Emotion Regulation and Emotionality: An examination of correlates of social skills in young children with High Functioning Autism Spectrum Disorders and Typical Development
Reyes, Nuri M.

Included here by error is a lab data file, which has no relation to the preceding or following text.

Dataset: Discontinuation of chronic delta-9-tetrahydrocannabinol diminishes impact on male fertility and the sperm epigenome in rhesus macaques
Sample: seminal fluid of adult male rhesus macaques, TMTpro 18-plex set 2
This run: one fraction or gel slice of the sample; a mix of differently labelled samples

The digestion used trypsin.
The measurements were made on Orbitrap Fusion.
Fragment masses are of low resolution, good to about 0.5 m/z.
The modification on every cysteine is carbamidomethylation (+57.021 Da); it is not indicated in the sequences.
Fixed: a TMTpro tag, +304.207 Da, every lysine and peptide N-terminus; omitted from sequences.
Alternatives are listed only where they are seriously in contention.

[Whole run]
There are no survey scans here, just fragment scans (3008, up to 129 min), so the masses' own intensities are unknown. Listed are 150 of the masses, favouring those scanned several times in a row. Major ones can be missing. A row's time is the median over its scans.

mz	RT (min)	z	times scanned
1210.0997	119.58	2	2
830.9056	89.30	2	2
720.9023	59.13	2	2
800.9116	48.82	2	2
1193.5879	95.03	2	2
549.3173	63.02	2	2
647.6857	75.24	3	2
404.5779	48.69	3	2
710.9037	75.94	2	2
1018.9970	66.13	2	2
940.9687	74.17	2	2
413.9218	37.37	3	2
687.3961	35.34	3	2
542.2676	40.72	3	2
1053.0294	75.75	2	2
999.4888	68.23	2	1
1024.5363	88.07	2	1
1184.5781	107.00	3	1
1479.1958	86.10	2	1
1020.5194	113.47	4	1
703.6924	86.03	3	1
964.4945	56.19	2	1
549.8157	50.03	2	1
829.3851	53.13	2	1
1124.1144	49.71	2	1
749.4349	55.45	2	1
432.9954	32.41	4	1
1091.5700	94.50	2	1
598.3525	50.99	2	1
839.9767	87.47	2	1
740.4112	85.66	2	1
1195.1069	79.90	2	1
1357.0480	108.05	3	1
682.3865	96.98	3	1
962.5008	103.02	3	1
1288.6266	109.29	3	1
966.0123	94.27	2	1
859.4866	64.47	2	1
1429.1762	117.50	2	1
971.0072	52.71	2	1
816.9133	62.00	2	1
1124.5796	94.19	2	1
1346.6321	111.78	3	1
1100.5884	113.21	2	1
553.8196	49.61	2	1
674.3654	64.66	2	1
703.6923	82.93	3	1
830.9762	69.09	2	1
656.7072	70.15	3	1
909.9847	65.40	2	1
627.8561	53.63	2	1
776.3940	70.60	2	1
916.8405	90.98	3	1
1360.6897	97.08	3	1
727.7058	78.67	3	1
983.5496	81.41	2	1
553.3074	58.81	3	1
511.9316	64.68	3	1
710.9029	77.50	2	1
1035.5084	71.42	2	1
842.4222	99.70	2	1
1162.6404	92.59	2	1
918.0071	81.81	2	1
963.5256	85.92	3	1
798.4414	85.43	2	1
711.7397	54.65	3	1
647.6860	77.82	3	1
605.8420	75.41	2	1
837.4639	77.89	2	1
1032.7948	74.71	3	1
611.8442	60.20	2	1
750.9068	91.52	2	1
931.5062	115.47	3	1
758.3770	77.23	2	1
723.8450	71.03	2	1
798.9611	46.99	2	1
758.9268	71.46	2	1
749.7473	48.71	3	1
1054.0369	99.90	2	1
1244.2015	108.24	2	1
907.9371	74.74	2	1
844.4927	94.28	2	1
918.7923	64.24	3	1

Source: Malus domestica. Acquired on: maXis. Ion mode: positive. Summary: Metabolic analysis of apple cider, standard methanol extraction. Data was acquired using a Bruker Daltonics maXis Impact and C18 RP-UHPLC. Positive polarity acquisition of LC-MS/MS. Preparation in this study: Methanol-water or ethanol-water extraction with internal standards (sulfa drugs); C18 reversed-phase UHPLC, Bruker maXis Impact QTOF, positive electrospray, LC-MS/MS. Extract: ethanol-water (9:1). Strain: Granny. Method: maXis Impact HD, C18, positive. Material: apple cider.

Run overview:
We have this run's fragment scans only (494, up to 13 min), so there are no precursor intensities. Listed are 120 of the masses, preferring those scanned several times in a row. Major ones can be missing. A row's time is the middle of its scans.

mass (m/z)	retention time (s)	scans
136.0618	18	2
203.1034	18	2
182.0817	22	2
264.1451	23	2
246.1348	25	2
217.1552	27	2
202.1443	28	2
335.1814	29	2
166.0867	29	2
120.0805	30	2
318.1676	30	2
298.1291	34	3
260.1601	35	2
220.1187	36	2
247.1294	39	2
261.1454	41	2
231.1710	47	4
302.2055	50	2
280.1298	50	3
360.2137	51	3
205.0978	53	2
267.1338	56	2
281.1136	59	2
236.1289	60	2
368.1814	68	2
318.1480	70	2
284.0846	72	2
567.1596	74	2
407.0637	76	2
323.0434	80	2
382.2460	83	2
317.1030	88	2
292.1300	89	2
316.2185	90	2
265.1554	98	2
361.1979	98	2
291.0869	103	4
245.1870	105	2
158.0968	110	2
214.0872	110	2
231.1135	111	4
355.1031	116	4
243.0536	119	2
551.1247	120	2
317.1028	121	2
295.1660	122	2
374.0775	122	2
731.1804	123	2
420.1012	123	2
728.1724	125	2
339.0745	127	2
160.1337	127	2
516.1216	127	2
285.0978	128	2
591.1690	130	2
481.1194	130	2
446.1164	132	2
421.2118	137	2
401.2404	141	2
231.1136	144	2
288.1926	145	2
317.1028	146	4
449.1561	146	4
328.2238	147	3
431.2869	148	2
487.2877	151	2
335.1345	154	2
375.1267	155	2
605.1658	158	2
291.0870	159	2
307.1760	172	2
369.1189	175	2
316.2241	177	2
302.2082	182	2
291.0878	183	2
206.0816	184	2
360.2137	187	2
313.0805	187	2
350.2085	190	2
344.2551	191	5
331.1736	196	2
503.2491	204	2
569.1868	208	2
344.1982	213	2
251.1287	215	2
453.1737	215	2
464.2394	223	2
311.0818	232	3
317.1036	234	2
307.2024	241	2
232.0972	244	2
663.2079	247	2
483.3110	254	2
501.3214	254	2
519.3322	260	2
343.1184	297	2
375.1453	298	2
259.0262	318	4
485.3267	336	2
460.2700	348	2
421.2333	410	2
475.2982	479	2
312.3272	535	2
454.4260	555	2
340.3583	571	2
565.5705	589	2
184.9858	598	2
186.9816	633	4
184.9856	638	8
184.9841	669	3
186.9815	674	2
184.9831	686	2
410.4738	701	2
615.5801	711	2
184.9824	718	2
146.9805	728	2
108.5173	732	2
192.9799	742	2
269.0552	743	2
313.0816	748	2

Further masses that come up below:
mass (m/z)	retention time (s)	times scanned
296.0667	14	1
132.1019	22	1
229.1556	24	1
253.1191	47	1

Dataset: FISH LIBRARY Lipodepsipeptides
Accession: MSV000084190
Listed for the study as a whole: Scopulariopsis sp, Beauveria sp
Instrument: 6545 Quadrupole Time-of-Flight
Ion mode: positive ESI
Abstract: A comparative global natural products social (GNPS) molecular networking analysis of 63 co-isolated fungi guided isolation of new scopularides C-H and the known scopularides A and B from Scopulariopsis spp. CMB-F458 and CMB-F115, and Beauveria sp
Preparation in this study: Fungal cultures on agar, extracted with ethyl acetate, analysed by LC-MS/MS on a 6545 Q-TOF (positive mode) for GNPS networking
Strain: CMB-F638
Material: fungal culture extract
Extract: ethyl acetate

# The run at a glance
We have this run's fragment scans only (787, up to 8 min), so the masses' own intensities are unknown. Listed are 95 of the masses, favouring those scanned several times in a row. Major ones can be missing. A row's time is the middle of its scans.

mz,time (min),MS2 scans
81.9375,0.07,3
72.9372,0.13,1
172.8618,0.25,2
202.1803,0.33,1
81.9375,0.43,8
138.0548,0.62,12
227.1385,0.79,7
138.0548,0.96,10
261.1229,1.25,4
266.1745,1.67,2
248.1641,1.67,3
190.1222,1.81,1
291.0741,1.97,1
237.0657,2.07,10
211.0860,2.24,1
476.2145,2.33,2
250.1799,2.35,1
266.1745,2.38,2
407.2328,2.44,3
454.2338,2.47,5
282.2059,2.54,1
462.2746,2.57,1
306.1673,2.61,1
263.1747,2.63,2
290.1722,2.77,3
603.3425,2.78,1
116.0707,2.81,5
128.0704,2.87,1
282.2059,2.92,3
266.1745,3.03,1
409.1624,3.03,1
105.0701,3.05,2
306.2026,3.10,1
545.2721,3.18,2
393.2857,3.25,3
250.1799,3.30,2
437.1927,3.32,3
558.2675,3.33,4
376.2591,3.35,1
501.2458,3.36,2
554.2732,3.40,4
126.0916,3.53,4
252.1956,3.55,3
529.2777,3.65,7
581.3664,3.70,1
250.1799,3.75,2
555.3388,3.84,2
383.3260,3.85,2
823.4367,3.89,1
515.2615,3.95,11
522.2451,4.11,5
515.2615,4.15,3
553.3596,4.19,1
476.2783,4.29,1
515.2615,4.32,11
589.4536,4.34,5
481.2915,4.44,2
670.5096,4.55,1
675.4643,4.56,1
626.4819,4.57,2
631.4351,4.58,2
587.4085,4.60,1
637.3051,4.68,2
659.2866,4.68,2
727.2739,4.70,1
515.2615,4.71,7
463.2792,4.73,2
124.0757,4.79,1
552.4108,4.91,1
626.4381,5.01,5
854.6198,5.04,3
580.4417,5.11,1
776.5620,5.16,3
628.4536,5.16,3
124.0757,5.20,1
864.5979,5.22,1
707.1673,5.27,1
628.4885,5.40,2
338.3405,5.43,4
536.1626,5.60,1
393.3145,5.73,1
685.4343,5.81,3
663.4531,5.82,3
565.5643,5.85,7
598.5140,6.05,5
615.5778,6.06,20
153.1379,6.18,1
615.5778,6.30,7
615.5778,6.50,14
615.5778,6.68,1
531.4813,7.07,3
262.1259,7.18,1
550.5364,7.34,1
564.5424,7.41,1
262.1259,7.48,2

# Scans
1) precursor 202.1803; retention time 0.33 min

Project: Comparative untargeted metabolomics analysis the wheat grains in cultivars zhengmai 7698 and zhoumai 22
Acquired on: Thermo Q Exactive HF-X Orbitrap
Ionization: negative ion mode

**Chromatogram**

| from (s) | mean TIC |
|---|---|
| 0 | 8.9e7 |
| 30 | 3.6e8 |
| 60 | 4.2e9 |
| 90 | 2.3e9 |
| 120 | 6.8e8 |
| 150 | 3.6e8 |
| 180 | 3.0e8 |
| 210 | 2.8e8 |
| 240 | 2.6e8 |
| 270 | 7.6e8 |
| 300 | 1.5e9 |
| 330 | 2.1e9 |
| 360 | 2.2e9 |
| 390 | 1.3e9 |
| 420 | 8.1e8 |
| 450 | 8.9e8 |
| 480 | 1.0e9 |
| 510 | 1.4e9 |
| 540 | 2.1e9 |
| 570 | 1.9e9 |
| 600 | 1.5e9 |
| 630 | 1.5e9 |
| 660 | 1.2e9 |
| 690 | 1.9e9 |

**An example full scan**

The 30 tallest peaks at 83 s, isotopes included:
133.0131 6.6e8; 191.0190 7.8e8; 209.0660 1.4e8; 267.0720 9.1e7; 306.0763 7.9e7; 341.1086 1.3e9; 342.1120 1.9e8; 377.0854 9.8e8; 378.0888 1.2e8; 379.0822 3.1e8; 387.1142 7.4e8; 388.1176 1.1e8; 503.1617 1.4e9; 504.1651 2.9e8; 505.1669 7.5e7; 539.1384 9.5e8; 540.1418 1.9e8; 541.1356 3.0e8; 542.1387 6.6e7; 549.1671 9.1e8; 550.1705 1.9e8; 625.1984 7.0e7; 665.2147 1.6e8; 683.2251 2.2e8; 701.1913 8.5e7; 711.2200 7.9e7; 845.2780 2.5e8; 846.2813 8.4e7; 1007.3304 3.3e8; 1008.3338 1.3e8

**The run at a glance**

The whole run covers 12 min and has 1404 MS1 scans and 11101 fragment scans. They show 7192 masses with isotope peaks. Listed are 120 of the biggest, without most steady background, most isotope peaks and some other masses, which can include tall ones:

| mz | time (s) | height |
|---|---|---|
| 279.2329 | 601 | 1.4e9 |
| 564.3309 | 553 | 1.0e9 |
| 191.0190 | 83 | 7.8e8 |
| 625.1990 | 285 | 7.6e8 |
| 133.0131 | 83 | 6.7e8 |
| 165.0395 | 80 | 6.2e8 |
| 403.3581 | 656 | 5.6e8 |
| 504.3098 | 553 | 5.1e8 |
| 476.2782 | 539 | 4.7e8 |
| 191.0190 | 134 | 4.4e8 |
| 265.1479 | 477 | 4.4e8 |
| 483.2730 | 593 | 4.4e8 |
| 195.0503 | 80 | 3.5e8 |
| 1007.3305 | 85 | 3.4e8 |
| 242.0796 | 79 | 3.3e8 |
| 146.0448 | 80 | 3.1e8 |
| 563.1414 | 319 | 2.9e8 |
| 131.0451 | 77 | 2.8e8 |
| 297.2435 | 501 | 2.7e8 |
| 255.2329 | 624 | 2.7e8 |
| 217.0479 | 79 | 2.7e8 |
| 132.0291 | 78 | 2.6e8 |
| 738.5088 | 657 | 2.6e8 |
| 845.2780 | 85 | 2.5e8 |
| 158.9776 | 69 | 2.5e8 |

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Background and Aims: Autism Spectrum Disorders (ASD) are characterized by deficits in social interactions and communication, and the presence of stereotypic behaviors and restricted interests. Children with ASD also demonstrate difficulties in emotional competence, including poor emotion regulatory capacity. The goal of this study was to investigate the link of social skills to emotion regulation and emotionality in 3 through 7 year-old children with and without ASD. Methods: Both parental report and behavioral laboratory observations were used to examine emotion regulation and emotionality in 21 typically developing (TD) children and 12 high functioning children with ASD. Results: This study had three major findings. First, an association between enhanced reported emotion regulation and increased social skills was found in children with ASD, but not in TD children. Second, children with ASD demonstrated lower reported emotion regulation, higher reported general negative emotionality, and lower reported general positive emotionality compared to their TD peers. Third, reported emotion regulation was linked to reported specific emotionality in children with ASD and to reported general emotionality in the TD group, though not in the predicted direction. Few significant findings occurred for observed emotion regulation or observed emotionality. Conclusions: Although current results should be interpreted with caution due to small sample size, a link between social skills and parent-reported emotion regulation was found in children with ASD. Children with ASD were also viewed by their parents as having poor emotion regulation and increased negative emotionality compared to their TD peers. Limitations and future research are discussed.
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